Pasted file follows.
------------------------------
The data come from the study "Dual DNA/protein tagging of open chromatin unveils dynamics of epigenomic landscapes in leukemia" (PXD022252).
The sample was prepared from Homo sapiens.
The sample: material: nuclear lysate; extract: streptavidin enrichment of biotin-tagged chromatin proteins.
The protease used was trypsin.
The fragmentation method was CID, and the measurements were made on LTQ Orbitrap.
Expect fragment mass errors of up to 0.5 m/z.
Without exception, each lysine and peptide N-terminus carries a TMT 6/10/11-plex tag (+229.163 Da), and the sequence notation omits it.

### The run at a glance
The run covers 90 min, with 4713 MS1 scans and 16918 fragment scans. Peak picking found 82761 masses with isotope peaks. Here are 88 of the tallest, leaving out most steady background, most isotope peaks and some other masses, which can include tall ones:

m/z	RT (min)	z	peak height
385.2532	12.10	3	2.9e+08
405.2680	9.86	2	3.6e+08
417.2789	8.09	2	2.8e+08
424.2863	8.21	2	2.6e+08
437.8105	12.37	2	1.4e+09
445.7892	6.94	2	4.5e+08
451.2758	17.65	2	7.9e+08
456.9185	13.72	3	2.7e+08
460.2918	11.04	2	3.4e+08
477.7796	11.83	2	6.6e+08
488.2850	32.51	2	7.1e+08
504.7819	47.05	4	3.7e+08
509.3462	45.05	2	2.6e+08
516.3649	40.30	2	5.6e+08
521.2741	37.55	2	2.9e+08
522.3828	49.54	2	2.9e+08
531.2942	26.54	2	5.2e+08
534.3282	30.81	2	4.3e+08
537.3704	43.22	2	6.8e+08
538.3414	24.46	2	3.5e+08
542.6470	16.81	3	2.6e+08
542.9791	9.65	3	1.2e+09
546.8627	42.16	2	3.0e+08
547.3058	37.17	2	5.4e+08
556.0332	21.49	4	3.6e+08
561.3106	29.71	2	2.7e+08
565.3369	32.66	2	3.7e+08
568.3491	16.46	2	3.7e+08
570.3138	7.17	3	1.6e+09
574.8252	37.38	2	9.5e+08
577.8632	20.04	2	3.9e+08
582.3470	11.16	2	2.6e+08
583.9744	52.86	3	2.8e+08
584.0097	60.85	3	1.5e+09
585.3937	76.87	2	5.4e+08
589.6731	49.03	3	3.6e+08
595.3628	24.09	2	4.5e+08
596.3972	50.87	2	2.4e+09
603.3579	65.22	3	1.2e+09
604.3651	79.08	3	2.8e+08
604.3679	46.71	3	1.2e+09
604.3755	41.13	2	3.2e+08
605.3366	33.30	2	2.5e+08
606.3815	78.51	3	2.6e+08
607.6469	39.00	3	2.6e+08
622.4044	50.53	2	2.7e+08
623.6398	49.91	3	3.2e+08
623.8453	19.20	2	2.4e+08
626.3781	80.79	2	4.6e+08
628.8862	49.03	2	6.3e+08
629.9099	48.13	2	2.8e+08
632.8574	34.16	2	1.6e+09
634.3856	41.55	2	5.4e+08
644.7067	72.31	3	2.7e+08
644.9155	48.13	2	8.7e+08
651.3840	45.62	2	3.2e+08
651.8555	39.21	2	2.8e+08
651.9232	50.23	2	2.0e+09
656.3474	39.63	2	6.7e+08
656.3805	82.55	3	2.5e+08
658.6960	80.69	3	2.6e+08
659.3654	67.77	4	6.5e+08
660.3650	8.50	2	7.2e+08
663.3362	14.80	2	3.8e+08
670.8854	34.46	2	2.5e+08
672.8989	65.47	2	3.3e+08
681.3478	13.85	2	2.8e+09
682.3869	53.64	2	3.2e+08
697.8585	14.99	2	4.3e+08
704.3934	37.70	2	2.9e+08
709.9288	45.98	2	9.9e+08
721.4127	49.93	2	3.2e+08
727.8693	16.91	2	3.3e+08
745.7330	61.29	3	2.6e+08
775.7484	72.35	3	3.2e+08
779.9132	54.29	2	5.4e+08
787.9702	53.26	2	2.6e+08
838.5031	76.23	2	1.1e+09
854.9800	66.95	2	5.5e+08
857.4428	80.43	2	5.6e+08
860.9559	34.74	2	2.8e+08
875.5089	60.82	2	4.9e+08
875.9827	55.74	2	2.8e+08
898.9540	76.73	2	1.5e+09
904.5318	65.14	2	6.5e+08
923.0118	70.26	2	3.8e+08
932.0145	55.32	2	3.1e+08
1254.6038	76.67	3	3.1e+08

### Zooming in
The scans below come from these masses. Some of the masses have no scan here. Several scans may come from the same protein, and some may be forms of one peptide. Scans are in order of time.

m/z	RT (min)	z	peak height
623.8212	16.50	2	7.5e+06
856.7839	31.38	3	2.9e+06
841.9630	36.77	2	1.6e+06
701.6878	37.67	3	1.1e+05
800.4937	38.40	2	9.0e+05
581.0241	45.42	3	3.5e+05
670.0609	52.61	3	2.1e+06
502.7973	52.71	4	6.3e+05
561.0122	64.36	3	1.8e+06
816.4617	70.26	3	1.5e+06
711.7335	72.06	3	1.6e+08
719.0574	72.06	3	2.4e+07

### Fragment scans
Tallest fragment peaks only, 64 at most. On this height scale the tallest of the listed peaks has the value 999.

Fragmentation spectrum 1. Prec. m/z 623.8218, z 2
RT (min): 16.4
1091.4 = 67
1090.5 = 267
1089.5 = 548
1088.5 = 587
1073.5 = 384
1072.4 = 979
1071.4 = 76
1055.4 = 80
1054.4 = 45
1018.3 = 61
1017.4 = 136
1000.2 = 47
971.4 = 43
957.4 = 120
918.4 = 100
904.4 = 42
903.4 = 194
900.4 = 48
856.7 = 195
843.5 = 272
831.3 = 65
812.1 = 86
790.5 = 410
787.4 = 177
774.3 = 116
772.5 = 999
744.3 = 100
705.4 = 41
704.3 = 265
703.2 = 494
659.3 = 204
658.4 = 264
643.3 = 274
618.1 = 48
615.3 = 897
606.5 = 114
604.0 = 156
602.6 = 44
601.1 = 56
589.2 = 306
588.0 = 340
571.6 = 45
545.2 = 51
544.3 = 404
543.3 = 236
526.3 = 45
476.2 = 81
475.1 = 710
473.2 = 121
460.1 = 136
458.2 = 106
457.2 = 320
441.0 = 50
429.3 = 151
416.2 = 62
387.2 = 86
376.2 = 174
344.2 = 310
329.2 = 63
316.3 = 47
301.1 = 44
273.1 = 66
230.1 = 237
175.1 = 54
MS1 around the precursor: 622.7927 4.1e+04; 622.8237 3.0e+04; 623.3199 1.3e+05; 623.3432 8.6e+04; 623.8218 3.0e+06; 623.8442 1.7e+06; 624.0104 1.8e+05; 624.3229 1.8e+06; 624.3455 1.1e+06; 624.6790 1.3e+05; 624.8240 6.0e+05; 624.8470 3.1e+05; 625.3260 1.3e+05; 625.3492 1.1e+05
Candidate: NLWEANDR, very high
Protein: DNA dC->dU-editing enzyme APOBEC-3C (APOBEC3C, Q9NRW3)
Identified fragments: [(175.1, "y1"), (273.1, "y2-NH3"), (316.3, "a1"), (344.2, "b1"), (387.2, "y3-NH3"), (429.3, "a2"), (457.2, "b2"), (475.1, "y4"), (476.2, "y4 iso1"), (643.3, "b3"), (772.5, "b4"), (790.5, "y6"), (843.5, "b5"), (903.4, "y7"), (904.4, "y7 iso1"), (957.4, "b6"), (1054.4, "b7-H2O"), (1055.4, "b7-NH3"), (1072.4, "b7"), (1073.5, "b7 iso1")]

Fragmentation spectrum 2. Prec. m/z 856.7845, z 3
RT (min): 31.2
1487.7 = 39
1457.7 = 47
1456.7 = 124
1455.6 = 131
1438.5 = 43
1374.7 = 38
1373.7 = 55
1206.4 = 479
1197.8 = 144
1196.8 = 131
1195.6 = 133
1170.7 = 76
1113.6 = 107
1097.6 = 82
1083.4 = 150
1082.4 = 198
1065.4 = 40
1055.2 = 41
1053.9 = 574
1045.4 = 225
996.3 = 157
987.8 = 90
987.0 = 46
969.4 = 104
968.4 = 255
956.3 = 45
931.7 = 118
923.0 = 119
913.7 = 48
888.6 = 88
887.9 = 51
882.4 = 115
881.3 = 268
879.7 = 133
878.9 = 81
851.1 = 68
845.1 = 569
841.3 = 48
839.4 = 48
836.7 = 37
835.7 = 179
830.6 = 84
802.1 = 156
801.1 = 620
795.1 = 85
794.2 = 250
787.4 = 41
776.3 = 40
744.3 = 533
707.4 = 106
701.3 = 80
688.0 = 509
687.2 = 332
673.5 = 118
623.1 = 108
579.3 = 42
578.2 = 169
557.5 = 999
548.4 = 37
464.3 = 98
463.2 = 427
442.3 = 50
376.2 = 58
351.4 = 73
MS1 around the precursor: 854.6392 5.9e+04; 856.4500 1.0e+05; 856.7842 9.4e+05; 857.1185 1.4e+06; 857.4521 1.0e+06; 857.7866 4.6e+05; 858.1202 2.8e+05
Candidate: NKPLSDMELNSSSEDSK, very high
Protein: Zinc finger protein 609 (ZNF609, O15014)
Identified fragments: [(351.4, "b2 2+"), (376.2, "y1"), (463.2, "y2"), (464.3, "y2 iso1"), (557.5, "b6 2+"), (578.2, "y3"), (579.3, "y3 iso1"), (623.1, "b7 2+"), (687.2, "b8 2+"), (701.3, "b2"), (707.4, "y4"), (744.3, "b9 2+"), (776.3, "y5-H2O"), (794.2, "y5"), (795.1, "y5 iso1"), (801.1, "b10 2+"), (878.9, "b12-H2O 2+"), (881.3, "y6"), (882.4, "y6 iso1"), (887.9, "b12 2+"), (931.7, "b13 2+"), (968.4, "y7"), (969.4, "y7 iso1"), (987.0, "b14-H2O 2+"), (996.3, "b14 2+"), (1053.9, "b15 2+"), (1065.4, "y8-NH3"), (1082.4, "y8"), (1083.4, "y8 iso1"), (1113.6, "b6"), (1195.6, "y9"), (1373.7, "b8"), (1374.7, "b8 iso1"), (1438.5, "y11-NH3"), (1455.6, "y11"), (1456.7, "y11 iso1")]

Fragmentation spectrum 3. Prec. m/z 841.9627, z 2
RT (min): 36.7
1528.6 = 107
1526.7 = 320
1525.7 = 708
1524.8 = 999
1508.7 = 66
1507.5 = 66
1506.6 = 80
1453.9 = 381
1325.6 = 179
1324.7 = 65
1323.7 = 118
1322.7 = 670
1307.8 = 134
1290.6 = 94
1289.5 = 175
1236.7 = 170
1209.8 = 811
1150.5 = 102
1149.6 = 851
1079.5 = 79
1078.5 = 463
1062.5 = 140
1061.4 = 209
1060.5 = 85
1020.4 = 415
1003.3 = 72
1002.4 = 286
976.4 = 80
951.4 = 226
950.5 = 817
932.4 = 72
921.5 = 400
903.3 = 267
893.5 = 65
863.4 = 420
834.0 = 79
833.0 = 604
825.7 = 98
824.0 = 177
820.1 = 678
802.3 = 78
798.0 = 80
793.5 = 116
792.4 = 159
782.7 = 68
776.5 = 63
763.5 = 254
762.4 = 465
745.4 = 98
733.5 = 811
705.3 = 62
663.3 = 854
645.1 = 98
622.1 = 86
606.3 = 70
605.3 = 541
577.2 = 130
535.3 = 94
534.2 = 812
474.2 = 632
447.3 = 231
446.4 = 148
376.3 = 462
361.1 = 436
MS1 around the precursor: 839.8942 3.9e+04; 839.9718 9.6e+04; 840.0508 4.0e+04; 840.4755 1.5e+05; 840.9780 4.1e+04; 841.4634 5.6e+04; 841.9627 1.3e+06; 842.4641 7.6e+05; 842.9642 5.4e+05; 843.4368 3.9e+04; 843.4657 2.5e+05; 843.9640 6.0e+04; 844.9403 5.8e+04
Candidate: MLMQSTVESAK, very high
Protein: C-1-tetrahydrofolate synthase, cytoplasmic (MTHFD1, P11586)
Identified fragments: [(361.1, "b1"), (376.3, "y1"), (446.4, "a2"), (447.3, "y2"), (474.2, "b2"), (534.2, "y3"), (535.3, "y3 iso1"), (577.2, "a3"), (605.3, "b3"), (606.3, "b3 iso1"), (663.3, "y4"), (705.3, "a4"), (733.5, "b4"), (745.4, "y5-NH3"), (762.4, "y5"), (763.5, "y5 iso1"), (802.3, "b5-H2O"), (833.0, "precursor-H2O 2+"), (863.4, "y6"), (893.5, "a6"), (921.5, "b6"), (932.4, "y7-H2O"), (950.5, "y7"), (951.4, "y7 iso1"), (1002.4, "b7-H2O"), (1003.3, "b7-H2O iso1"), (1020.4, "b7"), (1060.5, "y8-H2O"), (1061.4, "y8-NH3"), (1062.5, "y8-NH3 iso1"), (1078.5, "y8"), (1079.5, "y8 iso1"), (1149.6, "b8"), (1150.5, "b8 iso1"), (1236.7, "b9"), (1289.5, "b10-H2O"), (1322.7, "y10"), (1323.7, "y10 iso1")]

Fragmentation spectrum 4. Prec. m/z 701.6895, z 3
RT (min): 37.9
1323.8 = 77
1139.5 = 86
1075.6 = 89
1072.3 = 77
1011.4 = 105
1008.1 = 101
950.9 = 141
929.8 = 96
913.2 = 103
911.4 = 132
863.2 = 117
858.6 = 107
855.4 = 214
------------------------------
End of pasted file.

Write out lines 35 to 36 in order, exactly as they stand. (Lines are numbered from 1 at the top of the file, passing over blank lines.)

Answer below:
556.0332	21.49	4	3.6e+08
561.3106	29.71	2	2.7e+08